Behavioral Issues

Post-Traumatic Stress Disorder (PTSD)


Post-Traumatic Stress Disorder (PTSD) is a well recognized entity amongst adults, however familiarity in pediatrics is not as well established and much of what is known is derived from adult research.  As such, a Presidential Task Force on PTSD in Children and Adolescents was formed in 2008 to increase awareness and facilitate diagnosis, treatment and research in the field.

Just like adults, children and adolescents experience stressfull events which can affect them both emotionally and physically.  It is very important for patients, parents, care givers, family members, teachers and providers alike all be aware of the potential for PTSD following a traumatic event and to respond to symptoms quickly.  

With the sensitivity and support of families and professionals, children and teens with PTSD can learn to cope with the memories of the trauma and go on to lead healthy and productive lives.

Clinical Presentation

In order to have PTSD, there must be a traumatic event which either the child must report, or there must be compelling evidence present to suggest a truamatic event such as: 

  • The presence of a sexually transmitted infection in a young child
  • Reliable eyewitness report (e.g. police report) of a traumatic event
  • Findings on a forensic evaluation

In the absence of a child's report or compelling evidence of trauma, a PTSD diagnosis should not be made.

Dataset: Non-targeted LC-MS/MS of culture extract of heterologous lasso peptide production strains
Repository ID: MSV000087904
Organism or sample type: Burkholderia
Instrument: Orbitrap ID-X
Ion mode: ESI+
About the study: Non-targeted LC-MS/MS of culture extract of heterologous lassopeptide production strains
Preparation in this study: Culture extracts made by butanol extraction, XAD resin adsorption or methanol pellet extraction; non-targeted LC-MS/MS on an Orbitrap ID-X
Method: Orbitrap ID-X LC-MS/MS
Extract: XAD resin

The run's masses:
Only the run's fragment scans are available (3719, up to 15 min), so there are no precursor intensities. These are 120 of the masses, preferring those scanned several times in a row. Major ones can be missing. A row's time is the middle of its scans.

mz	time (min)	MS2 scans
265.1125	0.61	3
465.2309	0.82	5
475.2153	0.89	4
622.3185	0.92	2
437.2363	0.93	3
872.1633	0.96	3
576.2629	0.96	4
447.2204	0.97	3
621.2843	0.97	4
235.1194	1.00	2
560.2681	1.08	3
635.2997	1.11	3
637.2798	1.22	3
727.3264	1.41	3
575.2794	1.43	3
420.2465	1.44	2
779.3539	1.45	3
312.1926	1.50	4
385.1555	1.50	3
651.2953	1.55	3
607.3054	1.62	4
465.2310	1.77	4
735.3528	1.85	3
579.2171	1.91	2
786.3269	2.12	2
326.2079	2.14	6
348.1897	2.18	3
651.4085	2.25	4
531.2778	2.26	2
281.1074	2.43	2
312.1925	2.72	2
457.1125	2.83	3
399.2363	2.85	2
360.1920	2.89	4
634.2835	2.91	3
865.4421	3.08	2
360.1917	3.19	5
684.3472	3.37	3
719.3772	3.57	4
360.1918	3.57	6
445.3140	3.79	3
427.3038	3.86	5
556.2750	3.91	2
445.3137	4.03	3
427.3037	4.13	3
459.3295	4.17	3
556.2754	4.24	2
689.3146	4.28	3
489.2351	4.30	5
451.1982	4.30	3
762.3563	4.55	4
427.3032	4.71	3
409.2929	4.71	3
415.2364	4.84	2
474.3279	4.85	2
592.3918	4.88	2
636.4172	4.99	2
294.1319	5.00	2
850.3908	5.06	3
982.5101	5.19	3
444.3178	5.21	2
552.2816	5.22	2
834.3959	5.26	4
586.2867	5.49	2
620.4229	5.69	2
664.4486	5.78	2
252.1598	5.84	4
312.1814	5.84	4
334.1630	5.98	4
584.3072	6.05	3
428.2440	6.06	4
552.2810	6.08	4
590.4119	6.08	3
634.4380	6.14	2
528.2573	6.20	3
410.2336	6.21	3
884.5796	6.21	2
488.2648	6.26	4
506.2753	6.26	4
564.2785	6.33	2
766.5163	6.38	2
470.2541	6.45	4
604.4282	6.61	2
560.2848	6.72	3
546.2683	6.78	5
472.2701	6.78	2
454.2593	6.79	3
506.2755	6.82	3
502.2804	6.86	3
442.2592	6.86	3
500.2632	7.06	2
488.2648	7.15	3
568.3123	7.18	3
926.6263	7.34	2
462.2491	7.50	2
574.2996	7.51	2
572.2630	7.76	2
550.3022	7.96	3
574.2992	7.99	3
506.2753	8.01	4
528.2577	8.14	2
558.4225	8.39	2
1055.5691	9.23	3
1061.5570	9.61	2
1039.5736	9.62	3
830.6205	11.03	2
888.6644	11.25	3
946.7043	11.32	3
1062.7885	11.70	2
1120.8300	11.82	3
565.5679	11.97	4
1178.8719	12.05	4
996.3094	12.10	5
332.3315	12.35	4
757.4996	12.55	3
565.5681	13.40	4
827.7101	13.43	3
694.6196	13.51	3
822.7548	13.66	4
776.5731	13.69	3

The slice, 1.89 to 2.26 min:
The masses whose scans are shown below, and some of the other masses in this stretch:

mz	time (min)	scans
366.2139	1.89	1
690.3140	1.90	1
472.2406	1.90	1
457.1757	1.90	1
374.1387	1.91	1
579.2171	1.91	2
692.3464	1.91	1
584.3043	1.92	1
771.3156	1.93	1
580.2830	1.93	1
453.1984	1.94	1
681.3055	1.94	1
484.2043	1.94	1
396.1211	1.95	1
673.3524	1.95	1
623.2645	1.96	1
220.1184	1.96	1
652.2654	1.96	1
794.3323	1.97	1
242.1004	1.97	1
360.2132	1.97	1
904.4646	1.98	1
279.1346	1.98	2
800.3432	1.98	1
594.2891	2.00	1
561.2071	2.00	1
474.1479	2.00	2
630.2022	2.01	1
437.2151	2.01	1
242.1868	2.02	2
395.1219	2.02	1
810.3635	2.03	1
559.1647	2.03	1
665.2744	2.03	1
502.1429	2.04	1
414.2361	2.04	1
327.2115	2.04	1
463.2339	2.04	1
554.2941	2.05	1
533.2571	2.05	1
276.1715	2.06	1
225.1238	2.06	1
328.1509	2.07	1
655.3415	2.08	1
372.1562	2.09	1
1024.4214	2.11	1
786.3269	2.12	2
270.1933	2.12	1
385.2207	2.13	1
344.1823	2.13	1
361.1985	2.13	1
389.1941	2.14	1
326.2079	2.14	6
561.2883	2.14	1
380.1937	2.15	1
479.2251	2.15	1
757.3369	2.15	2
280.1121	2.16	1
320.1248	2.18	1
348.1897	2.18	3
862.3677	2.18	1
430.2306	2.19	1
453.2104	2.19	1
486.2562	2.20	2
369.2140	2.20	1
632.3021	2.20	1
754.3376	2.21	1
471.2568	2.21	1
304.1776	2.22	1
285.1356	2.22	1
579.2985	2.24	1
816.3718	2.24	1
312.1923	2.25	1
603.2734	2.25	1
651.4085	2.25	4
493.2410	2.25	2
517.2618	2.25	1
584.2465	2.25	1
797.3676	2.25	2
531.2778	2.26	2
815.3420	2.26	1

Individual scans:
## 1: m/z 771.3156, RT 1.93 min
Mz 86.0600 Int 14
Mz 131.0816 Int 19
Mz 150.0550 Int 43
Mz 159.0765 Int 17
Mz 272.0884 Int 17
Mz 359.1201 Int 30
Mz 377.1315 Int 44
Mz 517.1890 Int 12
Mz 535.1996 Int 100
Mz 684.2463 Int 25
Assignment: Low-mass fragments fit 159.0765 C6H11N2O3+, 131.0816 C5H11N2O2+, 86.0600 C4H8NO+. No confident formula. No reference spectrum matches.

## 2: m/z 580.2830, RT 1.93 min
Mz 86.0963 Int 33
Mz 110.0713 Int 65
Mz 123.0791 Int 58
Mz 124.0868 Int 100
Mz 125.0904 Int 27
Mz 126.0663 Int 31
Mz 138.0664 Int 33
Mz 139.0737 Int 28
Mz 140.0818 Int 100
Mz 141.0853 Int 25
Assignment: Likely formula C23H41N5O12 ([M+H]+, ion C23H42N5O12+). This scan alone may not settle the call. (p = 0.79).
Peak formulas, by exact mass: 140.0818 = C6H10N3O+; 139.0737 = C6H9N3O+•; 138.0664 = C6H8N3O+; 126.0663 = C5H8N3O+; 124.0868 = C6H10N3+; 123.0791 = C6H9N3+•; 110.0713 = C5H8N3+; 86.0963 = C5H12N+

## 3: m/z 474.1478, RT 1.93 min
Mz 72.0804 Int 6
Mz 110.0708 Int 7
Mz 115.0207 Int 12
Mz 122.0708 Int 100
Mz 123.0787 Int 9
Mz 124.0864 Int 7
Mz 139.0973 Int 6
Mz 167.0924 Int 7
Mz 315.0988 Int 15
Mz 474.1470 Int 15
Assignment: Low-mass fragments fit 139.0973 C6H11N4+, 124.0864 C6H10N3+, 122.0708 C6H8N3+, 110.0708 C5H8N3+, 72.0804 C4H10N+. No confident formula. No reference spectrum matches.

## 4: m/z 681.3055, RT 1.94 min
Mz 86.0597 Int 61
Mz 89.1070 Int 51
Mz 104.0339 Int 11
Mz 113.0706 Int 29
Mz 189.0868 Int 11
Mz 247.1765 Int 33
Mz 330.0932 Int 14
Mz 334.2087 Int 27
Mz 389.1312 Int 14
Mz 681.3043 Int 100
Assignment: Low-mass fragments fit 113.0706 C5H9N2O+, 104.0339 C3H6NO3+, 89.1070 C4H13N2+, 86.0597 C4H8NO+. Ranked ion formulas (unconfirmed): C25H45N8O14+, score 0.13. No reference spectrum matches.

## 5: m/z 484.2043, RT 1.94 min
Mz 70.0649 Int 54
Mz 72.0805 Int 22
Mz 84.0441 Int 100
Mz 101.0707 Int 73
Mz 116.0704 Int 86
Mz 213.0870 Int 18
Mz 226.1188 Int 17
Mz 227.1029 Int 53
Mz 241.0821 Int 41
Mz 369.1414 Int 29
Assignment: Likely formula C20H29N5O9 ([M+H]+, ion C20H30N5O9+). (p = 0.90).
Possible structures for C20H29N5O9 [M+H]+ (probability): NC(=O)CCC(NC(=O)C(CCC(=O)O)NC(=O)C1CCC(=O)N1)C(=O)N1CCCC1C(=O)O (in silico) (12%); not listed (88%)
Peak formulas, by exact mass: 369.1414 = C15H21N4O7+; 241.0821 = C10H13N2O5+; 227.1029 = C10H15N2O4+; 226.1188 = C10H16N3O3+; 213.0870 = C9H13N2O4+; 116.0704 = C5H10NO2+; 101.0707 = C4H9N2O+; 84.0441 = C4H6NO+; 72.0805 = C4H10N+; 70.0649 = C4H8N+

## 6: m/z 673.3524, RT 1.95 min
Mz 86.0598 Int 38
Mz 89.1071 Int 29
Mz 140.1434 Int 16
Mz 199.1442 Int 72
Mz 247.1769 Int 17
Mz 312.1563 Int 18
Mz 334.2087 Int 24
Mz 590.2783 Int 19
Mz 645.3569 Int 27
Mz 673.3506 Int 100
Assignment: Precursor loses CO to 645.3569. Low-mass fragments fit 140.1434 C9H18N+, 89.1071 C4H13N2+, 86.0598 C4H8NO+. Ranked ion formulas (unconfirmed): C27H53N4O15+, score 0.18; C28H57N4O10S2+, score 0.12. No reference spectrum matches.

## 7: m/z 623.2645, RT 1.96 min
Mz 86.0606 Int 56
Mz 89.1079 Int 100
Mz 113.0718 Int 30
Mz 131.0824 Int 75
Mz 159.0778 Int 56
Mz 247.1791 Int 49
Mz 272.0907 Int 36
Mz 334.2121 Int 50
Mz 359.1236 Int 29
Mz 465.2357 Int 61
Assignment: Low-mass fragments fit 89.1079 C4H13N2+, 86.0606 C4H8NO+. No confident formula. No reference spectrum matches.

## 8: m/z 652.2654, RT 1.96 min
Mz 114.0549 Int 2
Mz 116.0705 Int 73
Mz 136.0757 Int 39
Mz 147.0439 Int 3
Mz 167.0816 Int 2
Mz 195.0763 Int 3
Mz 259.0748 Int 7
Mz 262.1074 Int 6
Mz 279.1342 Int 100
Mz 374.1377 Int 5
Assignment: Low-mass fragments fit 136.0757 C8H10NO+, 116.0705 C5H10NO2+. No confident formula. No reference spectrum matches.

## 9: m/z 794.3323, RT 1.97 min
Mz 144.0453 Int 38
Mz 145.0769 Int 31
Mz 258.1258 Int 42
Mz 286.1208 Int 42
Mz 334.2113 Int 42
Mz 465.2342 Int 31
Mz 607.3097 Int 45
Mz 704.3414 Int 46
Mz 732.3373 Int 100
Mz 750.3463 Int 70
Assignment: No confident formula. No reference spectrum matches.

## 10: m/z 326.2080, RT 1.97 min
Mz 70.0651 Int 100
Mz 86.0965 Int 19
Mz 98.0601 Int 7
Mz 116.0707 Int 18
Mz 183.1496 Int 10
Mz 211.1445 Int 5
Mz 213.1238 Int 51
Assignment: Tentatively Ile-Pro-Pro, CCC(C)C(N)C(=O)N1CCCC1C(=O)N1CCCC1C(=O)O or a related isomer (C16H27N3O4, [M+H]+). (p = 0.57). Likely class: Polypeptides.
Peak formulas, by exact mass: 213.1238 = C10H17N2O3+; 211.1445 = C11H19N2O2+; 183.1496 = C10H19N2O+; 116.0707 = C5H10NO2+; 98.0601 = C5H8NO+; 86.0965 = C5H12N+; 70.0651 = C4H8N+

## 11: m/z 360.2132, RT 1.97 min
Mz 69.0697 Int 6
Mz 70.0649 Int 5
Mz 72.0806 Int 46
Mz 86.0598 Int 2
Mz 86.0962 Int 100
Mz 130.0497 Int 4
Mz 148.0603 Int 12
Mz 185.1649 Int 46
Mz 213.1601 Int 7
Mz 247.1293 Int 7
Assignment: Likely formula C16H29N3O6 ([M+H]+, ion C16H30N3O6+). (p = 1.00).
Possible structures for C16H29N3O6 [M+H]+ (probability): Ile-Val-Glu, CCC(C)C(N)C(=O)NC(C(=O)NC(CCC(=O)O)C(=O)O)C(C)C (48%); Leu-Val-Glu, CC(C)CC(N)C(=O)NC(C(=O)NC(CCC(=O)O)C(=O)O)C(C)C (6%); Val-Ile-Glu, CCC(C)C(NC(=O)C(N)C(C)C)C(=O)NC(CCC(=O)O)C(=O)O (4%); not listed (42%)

If a clinician has suspicion of trauma exposure but there are no confirmed reports, the child should be referred for forensic evaluation.

PTSD is common in children and adolescents after trauma of various types:

  • Natural disasters
  • Transplants
  • Cancer survivors
  • War survivors
  • Traffic accidents


  • Acute stress disorder:
    • Symptoms of severe anxiety, dissociative and other symptoms that occurs within 1 month after trauma exposure
  • Acute PTSD:
    • Clinically significant trauma re-experiencing, situation avoidance, and increased arousal symptoms for greater than 1 month but less than 3 months after trauma exposure
  • Chronic PTSD:
    • ​Clinically significant trauma re-experiencing, situation avoidance, and increased arousal symptoms for greater or equal to 3 months  after trauma exposure
  • Delayed Onset PTSD:
    • Onset of clinically significant trauma re-experiencing, situation avoidance, and increased arousal symptoms 6 months or more after trauma exposure.

PTSD Symptom Clusters

Through years of research, 17 PTSD symptoms have been identified. These are symptoms that can develop following the experience of a traumatic event and are listed in the 4th edition of the Diagnostic and Statistical Manual of Mental Disorders (or DSM-IV).

These 17 symptoms are divided into three separate clusters. The three PTSD symptom clusters, and the specific symptoms that make up these clusters, are described below.  Also listed below are the required number of symptoms that must be present in order to fulfill a diagnosis of PTSD.

  1. Reexperiencing the trauma (at least 1):
  • Recurrent and intrusive:
    • Recollections
    • Nightmares
    • Other senses of reliving the traumatic experience
  • In young children, this may manifest as:
    • Repetitive play (aspects or themes of trauma are expressed)
    • Trauma-specific reenactment